Attachment theory originated in the work of the British psychiatrist John Bowlby (2907-90) who argued that the propensity to for strong emotional bonds with particular individuals was a fundamental characteristic of human young; it had survival value by bringing nurturance, protection and security to infant.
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John Bowlby developed and refined the concept of attachment over a number of years, He drew on ideas from psychodynamic theory of Sigmund Freud and from ethology – the study of animal behaviour – to create a theory about a bonding relationship that develops between parents and their children, and the disruption to that relationship which can occur through separation, bereavement or emotional deprivation. He argued that affectional ties between children and their parents or caregivers have a biological and evolutionary basis. There is a predisposition in babies to maintain proximity t their caregivers and to behave in ways that attract their attention and engage their involvement.
Bowlby thought to attachment in the early years of life as a behavioural system which has as a set goal the maintenance of appropriate proximity to the primary caregivers. Separation from the caregivers activated the attachment system in order to restore proximity. But in the first year of life the child’s proximity – promoting behaviours – crying, vocalizing, clinging – become organized into a goal – oriented system focused on a specific caregiver, usually, but not necessary, the mother. When the attachment system has achieved its goal – being in sufficiently close contact with the caregiver – then attachment behaviours subside. The child no longer needs to cry or reach out to the caregiver.
Bowlby also hypothesized that infants have a predisposition to explore the word around them. This need to explore and play takes the child away from the primary caregiver and counteracts the need for proximity.
He proposed a critical period between around 6months and 3 years of age. During that time, he argued, the child needs continuous love and care from one person, the other or a permanent mother – substitute. (1)
peter barnes .persnal, social and emotional development of children 1997 the open university
Frued’s theory of personality development had a major impact on initial theorising about children’s socio – emotional development. As a biologist, Freud assumed that at birth infants were equipped with biological instincts that demanded satisfaction. He identified two important drives:
1 the drive for self – preservation
2 the drive for procreation (that is, for preservation of the species)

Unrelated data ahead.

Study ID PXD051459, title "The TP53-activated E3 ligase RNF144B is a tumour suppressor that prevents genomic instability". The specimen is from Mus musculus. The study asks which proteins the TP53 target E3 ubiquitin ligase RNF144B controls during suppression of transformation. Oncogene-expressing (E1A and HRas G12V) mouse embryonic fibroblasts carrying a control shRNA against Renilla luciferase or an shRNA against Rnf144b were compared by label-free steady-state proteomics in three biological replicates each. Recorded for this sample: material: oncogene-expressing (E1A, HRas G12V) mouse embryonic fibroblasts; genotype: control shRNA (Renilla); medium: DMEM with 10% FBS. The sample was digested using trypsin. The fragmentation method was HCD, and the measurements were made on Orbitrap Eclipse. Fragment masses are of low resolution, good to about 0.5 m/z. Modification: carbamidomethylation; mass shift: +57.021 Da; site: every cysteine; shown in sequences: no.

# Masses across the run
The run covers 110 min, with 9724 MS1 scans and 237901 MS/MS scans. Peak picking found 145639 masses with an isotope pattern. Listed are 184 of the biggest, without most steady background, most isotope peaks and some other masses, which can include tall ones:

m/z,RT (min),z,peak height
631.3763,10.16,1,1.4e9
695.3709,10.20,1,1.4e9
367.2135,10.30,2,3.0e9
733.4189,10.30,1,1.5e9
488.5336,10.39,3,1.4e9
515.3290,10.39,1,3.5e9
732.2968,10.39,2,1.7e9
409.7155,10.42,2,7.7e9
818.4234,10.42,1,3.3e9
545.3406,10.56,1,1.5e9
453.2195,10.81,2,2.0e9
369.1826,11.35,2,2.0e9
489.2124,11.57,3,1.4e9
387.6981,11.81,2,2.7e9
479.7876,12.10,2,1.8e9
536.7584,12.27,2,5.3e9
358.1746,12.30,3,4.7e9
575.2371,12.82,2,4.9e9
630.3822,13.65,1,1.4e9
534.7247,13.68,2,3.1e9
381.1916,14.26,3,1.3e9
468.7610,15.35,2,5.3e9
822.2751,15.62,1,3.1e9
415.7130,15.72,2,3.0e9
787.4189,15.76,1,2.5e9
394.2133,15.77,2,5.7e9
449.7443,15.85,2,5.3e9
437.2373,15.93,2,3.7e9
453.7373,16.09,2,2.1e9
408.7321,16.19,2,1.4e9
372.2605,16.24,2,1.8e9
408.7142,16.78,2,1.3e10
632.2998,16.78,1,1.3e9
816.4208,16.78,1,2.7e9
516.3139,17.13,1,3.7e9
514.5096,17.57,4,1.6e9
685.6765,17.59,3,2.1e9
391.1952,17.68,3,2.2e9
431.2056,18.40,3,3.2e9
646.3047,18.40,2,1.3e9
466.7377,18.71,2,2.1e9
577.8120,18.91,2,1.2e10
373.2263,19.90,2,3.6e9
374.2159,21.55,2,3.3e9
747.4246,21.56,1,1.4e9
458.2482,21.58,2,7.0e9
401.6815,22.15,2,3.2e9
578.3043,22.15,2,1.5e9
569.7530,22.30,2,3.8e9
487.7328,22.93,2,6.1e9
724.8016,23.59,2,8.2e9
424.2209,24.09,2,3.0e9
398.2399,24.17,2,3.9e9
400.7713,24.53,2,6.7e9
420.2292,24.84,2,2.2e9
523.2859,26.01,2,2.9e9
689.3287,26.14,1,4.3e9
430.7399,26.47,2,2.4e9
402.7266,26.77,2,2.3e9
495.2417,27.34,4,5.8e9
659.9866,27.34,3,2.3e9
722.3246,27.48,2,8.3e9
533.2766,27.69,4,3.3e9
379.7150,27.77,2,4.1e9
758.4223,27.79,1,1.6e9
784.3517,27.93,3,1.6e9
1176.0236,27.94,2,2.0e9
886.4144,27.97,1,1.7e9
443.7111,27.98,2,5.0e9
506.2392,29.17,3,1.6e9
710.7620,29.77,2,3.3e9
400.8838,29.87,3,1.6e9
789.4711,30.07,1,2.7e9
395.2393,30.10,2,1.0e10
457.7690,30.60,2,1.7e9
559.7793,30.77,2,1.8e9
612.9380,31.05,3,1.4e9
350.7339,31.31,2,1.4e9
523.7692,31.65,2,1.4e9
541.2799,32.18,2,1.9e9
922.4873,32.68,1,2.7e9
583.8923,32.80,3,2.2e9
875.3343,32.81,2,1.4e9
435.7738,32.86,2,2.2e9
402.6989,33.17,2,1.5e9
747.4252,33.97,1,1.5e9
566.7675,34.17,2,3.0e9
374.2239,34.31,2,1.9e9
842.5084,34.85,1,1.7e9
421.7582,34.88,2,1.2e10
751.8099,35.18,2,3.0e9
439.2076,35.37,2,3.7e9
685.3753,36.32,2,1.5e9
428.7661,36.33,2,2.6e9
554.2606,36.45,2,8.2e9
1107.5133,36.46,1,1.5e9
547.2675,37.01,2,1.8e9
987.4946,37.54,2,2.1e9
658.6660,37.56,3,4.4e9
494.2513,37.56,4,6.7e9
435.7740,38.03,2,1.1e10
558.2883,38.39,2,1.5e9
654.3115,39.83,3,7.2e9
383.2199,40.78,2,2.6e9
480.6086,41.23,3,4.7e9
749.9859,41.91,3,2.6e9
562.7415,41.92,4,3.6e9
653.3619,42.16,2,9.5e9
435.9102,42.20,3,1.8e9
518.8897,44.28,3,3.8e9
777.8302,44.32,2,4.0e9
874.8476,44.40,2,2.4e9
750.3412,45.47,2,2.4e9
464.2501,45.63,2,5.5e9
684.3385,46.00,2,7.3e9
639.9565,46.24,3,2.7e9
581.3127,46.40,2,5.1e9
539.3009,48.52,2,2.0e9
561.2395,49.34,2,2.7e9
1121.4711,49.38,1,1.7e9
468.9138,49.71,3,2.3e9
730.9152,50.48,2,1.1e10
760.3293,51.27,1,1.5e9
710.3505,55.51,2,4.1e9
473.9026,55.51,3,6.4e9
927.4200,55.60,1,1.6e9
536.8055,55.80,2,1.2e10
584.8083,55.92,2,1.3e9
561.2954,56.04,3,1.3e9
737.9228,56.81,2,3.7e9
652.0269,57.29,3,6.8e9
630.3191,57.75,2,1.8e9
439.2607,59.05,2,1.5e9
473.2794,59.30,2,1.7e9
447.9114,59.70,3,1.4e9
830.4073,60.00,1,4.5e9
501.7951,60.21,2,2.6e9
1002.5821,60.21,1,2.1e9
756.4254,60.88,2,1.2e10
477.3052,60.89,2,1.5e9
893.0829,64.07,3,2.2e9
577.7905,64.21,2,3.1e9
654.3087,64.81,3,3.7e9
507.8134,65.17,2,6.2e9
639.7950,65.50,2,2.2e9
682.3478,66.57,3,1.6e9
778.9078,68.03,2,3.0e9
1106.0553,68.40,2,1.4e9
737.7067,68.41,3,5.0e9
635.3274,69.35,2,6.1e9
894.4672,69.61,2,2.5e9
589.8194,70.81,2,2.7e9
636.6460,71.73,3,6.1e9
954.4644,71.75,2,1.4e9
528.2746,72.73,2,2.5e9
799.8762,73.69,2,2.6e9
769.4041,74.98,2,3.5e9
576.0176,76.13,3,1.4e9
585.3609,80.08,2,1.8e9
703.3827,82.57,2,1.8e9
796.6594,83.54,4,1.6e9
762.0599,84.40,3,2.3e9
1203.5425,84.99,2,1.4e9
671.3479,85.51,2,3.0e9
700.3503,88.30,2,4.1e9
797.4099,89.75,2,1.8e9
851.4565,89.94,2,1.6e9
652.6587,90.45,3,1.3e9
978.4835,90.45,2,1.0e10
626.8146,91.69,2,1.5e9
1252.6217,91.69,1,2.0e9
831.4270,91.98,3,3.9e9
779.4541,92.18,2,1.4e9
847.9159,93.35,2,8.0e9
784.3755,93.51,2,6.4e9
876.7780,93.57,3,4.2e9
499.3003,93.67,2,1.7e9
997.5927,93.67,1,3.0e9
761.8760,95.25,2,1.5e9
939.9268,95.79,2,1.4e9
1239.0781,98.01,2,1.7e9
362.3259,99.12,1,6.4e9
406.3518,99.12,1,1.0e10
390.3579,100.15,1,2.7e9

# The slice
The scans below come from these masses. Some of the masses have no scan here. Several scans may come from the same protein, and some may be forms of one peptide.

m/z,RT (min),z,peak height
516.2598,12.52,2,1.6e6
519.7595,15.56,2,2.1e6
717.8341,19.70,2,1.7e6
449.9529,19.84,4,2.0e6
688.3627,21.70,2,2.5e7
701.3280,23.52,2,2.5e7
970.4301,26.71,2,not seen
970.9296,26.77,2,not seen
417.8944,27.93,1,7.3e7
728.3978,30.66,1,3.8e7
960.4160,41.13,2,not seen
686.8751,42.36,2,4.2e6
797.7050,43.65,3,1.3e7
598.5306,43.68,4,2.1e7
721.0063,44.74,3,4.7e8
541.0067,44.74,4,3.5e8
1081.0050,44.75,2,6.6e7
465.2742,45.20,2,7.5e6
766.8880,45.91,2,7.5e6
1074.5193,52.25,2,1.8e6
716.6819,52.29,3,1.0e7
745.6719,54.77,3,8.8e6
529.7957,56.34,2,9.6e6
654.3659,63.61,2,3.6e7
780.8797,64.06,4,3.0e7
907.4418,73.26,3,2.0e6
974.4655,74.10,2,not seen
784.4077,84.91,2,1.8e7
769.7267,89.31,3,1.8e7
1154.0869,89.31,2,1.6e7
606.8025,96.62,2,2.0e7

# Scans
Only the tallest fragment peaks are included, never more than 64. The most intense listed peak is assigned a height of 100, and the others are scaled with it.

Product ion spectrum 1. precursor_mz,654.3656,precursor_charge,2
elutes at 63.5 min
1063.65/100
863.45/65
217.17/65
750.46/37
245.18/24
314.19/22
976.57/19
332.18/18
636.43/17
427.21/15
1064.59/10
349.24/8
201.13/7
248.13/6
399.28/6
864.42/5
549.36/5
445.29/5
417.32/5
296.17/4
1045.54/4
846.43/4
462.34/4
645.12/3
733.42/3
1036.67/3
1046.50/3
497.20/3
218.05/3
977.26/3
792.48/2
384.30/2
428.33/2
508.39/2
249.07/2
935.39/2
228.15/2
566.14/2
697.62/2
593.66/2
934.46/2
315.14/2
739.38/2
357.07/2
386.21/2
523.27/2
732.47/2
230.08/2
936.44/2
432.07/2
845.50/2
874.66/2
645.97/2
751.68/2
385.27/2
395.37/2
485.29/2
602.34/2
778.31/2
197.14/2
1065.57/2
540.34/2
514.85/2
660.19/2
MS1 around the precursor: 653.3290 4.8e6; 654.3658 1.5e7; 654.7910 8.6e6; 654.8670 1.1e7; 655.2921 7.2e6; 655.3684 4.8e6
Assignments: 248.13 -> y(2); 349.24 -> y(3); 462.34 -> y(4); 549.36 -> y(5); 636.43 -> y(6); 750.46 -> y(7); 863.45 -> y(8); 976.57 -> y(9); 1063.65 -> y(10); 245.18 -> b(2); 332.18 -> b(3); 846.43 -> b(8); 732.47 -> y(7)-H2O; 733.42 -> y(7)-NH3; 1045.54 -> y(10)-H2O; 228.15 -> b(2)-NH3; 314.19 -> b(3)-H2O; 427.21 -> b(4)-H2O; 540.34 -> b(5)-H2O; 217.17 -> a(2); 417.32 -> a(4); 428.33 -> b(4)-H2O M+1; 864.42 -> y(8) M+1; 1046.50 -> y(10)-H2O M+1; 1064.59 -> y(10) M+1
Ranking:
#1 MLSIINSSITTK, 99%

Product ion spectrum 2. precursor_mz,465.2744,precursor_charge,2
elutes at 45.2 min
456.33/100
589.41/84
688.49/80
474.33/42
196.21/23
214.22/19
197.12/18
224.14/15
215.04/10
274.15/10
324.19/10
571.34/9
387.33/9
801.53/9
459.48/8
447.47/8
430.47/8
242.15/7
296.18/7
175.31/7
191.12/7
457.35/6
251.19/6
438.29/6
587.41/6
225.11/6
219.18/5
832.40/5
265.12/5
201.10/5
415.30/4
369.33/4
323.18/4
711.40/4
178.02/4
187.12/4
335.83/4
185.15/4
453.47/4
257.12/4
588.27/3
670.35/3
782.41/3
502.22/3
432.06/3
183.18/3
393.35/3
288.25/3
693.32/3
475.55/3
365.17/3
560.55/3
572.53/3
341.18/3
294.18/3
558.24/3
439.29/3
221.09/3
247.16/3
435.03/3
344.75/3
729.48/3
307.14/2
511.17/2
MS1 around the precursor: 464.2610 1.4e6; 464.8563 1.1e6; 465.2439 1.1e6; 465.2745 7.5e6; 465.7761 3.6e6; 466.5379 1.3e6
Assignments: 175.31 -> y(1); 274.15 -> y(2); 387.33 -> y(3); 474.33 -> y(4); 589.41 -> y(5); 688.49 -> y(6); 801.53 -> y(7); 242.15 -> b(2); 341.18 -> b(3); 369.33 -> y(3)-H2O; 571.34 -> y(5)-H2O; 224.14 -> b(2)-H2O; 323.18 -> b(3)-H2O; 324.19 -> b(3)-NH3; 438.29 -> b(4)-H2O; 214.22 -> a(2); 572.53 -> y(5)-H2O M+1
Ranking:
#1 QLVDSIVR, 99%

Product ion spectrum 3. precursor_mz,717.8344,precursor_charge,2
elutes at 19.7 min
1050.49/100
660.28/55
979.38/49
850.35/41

According to Freud, as the child strove for sensory pleasure, this was reflected in the level of psychic energy or libido. Freud believed that during the individual’s life – span libidinous energy was concentrated in different parts of the body – principally the mouth, anus and genitals, in that order.
The oral stage (0-1 ½ years)
Freud’s theory, during the first year of life psychic energy of the infant is focused on the mouth. Events surrounding the reduction of psychic tension and attaining pleasure relate primary to acts of feeding, such as sucking on the nipple or bottle. In turn, the infant’s attention is focused on the person providing gratification and/or who helps reduce the level of psychic tension. From this process, which Freud named cathexis, the attachment between the child and the person develops.
Freud believed that too much or too little ratification of the infant’s oral needs would impede the process to the next stage. The infant would then become fixated at the oral stage and the effect of this would manifest itself later in terms of psychological symptoms. Thus, whose who have been fixated orally as infants ay as adults derive an undue amount of pleasure from mouth. , reflected in activities such as smoking, drinking, eating or kissing. Those whose infant needs were undergratified might as adults be prone to depression, while whose who were overgratified might become excessively dependant upon others.
Erikson was a student of Freud’s who later broke away from Freud’s view of psychosexual development. He emphasised that development was a life – long process and focused much more attention than Freud on the development of the ego (psychodynamic theory). Erikson believed that the ego continued to develop throughout the life – span: it was that part of the individual that was in contact with the real world. In Erikson’s view, the ego did more than simple ward off the demands of the id and superego, or conscience. It enabled individuals to respond in inventive, creative and resourceful ways to their environment.